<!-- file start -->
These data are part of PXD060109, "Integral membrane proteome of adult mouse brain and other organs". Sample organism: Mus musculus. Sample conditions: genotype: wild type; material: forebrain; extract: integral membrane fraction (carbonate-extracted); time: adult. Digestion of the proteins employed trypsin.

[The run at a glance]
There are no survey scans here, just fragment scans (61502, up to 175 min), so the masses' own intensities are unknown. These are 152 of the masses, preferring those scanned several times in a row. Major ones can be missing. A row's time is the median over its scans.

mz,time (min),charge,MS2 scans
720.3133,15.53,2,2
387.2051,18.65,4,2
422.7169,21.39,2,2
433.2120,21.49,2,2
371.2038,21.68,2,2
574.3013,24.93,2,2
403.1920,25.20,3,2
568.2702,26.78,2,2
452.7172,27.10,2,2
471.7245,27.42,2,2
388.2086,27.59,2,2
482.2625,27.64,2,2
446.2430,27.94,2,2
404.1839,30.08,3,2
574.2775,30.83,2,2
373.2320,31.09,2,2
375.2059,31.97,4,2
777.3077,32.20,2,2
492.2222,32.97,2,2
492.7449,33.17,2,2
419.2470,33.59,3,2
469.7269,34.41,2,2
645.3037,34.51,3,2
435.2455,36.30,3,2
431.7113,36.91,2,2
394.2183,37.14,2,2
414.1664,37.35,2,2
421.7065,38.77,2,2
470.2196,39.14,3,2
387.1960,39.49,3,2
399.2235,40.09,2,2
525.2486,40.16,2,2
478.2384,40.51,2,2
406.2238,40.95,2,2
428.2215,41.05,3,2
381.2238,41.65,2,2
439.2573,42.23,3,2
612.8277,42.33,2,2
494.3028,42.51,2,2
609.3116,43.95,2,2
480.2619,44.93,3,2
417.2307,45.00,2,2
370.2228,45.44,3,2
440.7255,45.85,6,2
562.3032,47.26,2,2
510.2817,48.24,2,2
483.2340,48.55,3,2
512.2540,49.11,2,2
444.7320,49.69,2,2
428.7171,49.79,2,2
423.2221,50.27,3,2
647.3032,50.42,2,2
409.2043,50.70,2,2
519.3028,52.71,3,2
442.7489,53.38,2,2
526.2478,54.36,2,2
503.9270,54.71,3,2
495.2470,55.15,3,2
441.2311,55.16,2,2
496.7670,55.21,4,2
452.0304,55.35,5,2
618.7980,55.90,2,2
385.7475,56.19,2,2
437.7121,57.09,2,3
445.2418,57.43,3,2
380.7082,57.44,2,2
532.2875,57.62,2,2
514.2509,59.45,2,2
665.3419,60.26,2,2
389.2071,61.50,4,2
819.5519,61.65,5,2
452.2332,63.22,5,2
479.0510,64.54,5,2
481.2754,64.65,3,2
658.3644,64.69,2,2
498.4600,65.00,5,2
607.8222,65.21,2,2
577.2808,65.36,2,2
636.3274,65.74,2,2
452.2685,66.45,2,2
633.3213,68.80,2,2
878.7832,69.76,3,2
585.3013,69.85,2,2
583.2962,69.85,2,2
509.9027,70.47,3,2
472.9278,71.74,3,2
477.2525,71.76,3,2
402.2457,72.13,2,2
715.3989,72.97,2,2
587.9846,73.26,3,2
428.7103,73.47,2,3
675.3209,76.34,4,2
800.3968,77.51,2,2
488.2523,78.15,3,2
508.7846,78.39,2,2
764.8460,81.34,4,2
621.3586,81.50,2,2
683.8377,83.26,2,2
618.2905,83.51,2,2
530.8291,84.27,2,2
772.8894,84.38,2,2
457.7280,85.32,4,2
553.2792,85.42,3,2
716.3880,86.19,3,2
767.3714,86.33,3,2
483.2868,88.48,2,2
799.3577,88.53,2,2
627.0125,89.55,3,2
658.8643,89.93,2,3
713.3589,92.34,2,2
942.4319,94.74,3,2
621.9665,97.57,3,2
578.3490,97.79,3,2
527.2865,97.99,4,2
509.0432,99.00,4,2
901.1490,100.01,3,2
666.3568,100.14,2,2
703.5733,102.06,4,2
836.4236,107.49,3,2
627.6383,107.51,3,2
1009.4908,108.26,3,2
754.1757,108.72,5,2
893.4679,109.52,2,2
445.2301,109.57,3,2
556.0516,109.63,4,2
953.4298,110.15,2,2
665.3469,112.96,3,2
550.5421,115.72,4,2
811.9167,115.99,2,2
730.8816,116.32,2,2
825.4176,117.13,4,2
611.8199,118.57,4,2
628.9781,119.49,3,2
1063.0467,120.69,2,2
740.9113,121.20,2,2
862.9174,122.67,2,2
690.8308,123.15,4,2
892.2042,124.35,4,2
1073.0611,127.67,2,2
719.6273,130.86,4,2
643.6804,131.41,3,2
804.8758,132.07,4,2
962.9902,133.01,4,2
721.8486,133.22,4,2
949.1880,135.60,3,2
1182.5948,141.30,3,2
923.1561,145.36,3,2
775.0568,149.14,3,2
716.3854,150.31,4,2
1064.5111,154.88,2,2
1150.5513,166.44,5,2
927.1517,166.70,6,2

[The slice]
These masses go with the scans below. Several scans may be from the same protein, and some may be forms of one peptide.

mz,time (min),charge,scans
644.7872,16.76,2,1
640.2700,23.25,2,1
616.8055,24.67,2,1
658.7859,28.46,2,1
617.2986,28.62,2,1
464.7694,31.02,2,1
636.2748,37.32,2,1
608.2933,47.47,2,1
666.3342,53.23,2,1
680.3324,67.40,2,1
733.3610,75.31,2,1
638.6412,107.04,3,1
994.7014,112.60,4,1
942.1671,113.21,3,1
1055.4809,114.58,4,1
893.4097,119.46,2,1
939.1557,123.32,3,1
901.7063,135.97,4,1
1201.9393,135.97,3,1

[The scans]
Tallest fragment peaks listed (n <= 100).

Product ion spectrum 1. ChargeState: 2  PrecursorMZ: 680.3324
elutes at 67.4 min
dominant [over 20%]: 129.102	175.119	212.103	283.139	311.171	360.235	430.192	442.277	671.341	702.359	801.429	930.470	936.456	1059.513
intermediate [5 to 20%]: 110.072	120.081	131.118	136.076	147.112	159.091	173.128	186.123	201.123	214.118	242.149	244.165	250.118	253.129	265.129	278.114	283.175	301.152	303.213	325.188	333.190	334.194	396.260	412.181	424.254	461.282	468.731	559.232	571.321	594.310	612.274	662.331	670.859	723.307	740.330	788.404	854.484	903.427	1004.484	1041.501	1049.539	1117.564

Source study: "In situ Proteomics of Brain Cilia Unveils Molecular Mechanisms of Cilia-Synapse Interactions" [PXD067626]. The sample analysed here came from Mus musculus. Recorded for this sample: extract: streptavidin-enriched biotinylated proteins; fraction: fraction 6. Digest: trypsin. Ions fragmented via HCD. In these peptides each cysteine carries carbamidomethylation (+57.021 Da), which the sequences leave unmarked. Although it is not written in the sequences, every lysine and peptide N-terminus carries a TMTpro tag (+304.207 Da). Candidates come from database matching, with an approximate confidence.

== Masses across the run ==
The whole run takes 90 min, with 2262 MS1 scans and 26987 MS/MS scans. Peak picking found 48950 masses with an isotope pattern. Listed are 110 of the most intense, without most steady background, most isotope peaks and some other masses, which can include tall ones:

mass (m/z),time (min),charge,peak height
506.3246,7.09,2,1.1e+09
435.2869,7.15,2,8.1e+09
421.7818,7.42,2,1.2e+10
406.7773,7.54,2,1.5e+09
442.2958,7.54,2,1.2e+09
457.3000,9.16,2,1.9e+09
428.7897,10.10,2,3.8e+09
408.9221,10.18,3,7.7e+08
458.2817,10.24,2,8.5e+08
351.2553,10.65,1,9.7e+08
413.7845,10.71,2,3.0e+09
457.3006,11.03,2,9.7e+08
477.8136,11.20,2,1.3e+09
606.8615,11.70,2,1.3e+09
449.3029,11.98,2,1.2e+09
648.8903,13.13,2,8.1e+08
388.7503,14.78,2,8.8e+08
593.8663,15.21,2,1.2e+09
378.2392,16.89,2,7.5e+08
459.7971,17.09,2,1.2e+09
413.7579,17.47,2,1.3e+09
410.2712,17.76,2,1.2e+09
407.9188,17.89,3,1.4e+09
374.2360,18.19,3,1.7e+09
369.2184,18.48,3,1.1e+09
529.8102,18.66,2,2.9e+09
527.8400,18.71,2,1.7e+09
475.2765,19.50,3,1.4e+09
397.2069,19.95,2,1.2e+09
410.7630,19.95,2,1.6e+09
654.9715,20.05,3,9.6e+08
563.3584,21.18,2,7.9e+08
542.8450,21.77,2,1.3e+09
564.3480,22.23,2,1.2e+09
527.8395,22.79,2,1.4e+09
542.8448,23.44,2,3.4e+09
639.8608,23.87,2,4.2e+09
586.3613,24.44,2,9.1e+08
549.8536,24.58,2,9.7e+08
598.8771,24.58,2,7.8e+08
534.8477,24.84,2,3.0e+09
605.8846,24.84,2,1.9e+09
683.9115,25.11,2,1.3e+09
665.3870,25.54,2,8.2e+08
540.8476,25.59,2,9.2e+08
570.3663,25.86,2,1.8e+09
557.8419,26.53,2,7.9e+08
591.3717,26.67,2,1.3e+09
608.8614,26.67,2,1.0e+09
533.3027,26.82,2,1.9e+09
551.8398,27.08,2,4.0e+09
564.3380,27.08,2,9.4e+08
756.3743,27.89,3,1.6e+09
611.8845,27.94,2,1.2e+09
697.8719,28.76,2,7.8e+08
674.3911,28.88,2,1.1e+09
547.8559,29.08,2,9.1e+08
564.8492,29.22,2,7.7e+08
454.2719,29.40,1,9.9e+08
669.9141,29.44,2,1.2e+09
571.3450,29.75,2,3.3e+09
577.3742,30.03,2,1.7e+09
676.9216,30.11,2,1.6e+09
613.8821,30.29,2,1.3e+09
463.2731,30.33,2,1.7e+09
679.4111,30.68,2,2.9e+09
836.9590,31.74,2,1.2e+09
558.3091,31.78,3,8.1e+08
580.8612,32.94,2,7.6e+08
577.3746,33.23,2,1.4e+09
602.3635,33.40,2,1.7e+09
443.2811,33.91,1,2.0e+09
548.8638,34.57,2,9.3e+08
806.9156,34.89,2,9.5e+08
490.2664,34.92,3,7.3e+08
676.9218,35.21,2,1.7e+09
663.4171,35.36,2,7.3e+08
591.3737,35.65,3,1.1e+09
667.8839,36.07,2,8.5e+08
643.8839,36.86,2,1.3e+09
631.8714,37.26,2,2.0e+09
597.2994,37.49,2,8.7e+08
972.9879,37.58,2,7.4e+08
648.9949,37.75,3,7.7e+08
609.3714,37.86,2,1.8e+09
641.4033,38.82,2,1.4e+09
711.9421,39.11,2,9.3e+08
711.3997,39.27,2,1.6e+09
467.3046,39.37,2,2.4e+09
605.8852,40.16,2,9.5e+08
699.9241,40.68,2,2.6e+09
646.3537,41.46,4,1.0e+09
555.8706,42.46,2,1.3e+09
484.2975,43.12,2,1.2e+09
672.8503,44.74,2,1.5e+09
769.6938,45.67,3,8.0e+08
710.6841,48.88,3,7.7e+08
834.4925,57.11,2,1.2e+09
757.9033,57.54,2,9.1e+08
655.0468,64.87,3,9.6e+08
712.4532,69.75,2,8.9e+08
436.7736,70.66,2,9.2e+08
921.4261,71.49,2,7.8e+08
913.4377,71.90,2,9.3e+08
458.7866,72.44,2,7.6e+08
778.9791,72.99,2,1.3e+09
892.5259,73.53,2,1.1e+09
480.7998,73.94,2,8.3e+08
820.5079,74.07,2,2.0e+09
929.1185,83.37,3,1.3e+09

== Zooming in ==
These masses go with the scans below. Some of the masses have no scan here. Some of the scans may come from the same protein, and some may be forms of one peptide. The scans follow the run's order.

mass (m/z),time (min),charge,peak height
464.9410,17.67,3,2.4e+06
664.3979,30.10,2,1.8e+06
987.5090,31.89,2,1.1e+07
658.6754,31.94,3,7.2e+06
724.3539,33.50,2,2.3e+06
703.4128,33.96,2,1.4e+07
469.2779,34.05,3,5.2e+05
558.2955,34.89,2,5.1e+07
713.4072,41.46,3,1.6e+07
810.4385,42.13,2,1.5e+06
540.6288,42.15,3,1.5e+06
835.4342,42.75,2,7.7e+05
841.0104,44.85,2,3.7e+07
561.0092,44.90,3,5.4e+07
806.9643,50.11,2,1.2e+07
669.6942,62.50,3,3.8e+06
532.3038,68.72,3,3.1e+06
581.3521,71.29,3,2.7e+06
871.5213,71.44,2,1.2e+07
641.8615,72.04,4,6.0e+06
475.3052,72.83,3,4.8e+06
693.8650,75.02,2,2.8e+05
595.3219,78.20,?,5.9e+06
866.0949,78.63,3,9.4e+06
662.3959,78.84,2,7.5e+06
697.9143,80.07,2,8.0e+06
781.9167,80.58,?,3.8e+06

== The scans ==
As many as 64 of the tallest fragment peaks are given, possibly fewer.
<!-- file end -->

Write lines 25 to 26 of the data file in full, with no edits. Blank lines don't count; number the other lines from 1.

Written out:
419.2470,33.59,3,2
469.7269,34.41,2,2